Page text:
Thursday’s markets started lower and weakness accelerated into the close, observes Jon Markman, editor of Strategic Advantage.
The benchmark S&P 500 (SPX) finished at 4,146, down 3.5%. The selling was persistent and broad. The losses erased all of the gains from Wednesday and then some. Bulls are in a bad place. They are fighting the narrative that the economy is headed toward recession and that will bring even lower stock prices.
If only it was that easy. In reality, stocks can rise substantially during periods of economic weakness. We need to look no further than 2021 when most of the economy was shuttered while the market sizzled. Unfortunately, the weak close Thursday and the fear of holding positions into the weekend opens the door for the S&P 500 to test the recent low below 4,100 as early as Friday. The path of least resistance is lower. Continue to sell rallies until bulls can sustain a rally above 4,300.
Consumer discretionary and technology were the worst sectors. Breadth favored decliners seven-one, and there were 1142 new lows vs 93 new highs. Big caps on the new high list included Exxon Mobil (XOM), Occidental Petroleum (OXY), Marathon Petroleum (MPC), Suncor Energy (SU), and Valero (VLO). I think I see a pattern here.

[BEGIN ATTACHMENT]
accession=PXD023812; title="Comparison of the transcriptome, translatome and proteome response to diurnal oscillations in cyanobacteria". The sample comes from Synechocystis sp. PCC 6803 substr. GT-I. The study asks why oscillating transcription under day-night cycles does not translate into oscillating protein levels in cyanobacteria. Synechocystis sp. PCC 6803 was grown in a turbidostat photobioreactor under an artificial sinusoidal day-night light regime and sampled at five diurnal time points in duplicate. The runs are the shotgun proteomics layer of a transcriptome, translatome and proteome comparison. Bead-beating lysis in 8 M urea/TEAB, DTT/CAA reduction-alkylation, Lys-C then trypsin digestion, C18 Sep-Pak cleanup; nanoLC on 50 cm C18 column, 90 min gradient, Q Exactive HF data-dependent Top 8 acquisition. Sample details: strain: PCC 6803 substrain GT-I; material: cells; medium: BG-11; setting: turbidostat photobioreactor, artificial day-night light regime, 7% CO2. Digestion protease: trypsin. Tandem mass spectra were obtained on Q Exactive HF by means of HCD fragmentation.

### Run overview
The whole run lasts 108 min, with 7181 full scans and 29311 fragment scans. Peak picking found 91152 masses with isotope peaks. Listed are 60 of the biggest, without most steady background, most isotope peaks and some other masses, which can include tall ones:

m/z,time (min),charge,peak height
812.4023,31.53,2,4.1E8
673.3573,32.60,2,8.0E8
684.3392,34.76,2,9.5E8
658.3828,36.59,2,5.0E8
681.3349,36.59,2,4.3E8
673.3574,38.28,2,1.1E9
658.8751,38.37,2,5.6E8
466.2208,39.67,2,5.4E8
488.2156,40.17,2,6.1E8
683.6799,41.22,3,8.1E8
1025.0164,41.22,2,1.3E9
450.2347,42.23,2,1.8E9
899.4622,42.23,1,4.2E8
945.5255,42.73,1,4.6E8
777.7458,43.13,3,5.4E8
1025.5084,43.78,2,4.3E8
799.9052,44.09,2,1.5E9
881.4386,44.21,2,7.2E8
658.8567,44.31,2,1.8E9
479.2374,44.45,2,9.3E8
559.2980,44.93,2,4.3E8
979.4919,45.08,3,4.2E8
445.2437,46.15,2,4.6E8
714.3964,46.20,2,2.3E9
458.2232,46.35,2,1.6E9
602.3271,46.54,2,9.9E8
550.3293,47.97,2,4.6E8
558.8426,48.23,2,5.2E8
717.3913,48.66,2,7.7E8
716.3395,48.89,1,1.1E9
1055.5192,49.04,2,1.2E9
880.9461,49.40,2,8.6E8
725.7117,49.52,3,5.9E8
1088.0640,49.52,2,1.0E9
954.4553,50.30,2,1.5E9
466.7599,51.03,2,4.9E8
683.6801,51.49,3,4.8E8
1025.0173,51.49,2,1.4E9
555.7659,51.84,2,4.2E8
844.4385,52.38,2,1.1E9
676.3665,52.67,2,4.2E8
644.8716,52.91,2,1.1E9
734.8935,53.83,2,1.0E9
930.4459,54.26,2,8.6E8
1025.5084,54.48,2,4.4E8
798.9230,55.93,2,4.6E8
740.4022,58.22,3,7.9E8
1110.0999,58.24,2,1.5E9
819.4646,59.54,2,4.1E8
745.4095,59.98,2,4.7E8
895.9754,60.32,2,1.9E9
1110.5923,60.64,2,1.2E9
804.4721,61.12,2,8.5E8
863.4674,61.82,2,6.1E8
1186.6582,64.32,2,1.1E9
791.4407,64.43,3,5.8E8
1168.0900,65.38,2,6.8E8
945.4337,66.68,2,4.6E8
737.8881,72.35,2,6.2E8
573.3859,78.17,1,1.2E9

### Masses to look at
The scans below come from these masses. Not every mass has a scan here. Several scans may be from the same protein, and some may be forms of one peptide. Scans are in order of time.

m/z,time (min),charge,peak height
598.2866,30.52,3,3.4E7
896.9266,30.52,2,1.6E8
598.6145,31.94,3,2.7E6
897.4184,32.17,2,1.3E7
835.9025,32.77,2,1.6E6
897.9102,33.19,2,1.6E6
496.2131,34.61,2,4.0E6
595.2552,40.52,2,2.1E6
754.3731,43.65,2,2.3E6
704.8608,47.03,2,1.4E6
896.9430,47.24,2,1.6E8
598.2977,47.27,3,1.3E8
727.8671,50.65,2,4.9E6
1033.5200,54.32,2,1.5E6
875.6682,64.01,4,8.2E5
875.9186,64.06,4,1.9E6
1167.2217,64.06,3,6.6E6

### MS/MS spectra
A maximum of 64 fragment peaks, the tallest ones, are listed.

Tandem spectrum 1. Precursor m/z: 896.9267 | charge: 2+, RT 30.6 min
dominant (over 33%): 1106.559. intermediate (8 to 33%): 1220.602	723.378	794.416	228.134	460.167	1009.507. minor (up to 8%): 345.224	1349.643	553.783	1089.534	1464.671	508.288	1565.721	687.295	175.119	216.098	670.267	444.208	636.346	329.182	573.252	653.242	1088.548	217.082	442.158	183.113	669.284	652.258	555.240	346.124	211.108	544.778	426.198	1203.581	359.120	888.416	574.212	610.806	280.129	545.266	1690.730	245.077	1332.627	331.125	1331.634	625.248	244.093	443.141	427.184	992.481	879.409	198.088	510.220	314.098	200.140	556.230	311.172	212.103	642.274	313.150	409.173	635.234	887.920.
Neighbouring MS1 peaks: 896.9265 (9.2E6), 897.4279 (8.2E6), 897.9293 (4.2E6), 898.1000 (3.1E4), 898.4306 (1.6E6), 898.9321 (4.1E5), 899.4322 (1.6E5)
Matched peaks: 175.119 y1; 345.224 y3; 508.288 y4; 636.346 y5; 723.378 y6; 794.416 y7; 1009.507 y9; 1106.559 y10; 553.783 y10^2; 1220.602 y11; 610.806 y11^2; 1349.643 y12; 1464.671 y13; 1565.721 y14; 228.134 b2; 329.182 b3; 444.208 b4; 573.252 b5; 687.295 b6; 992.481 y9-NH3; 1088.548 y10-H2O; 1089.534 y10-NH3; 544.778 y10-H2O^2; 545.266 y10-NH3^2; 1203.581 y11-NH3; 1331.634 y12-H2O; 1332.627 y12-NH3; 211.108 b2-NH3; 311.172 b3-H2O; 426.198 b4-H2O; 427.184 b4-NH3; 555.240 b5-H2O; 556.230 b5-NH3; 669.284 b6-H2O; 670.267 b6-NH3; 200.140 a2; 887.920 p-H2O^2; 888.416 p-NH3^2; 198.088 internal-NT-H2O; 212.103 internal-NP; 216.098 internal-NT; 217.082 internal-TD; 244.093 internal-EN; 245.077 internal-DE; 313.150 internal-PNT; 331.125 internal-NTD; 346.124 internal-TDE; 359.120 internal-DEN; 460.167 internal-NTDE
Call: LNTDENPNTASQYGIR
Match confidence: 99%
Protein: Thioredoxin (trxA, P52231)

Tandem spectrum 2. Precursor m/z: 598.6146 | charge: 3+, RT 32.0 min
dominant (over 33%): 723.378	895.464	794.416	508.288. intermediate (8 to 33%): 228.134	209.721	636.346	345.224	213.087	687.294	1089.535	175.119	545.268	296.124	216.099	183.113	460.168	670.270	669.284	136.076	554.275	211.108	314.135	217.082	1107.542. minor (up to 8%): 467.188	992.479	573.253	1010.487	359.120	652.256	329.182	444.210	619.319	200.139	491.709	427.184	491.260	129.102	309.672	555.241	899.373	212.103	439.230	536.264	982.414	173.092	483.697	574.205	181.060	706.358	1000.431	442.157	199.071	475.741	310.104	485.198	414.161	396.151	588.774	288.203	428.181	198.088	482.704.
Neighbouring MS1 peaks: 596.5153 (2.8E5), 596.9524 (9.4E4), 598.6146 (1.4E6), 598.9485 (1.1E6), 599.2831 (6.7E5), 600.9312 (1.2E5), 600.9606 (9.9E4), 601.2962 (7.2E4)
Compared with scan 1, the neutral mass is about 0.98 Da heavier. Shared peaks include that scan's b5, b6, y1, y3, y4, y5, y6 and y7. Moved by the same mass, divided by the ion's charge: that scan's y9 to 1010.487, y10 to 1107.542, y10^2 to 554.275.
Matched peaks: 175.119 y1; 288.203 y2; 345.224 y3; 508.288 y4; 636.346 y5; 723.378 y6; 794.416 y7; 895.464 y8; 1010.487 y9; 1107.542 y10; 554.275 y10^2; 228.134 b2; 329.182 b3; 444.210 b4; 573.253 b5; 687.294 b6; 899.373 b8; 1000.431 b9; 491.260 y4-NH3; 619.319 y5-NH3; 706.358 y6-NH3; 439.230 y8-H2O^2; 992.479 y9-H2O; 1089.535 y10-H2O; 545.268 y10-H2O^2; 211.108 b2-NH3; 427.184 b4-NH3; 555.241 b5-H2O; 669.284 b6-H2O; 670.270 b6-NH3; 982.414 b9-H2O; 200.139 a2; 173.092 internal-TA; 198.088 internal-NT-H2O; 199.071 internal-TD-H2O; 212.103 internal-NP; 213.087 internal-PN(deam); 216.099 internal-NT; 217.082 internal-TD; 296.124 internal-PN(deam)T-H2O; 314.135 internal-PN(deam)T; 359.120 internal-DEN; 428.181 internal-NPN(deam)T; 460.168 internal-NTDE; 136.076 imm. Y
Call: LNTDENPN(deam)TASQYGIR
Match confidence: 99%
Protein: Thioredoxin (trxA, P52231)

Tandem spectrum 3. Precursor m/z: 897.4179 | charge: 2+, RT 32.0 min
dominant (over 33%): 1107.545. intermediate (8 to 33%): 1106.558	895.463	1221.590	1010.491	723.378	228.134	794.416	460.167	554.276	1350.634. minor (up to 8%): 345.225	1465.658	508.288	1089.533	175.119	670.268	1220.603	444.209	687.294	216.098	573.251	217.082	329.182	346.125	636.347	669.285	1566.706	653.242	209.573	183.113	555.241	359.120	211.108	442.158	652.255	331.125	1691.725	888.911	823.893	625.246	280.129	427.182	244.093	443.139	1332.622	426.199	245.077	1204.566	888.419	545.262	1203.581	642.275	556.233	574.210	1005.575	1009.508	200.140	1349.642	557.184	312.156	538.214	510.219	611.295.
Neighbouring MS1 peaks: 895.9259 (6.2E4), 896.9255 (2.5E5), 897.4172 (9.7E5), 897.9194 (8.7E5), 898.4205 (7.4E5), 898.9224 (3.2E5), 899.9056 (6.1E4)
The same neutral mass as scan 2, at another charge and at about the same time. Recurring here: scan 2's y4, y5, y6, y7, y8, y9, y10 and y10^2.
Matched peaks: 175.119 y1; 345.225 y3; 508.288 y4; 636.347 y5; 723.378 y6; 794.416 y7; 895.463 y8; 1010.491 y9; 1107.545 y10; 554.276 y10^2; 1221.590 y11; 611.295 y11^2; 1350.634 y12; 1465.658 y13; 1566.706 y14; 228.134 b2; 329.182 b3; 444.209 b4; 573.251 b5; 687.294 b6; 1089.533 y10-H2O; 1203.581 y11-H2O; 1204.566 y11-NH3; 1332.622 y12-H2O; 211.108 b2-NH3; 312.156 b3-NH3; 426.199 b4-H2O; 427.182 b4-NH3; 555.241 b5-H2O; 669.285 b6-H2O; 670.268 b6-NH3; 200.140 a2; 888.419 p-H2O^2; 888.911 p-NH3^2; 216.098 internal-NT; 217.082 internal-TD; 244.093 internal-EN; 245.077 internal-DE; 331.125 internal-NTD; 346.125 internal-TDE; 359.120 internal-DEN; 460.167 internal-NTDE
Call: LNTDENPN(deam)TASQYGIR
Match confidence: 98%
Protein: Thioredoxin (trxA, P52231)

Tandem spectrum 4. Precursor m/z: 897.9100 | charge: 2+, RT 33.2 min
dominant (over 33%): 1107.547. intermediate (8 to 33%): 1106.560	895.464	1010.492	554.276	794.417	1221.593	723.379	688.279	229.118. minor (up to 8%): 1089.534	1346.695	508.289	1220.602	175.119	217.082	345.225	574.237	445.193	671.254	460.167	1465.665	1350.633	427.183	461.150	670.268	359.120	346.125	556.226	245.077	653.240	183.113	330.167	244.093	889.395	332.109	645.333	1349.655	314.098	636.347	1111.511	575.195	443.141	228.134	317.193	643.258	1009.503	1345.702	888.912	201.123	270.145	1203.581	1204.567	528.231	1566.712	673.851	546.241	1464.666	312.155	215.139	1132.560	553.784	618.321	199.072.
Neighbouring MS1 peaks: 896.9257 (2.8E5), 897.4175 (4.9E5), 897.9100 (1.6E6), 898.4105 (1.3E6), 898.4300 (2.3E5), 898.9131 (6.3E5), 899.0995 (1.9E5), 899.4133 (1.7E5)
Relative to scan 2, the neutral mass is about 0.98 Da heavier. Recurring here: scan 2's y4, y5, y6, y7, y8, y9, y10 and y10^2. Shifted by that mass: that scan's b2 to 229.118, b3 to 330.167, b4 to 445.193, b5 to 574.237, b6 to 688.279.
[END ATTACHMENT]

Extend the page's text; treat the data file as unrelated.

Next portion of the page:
The US ten-year yield soared 12.2 basis points to 3.04%, the highest intraday level since November 2018. West Texas Intermediate crude oil futures added $0.50 to $108.31 a barrel. Gold rose $9.50 to $1,878.30 per troy ounce.
"Until inflation appears to be coming under control, we'll likely see rates go up, possibly even above neutral," a research note from Desjardins said Thursday. Additional 50 basis-point rate hikes at the next two meetings "should be followed by 25-point increases into next spring."
Thursday’s decline in the S&P 500 was the 15th worst day for the index in the last ten years. Even with that, the CBOE VIX Index (VIX) did not hit the 36 level which has marked a near-term low of late. Nick Colas of DataTrek Research notes that markets can’t seem to decide if they want the Band-Aid of easy monetary policy ripped off quickly or only peeled off slowly. While markets may stabilize soon—the last two post-Fed meeting periods have seen rallies—the Thursday action tells us investors should proceed with extreme caution
The key data released for Thursday were a small increase in weekly initial jobless claims, a sharp decline in Q1 productivity, and a further gain in April layoff intentions. Initial jobless claims increased by 19,000 to 200,000 in the week ended April 30, pushing up the four-week moving average by 8,000 to 188,000, a fourth straight increase. The weekly figures have been below 200,000 since mid-February, historically an indicator of a strong labor market.
Nonfarm productivity fell by 7.5% in the first quarter after a 6.3% increase in the previous quarter as output fell 2.4% and hours worked rose by 5.5%, while Challenger, Gray, and Christmas reported 24,286 layoff intentions in April, up from 21,387 for a second straight increase.
In company news, Etsy (ETSY) reported a decline in first-quarter earnings per share even as revenue rose from a year ago, and its guidance for second-quarter sales was downbeat. Shares sank 16.8%, the most in the S&P 500.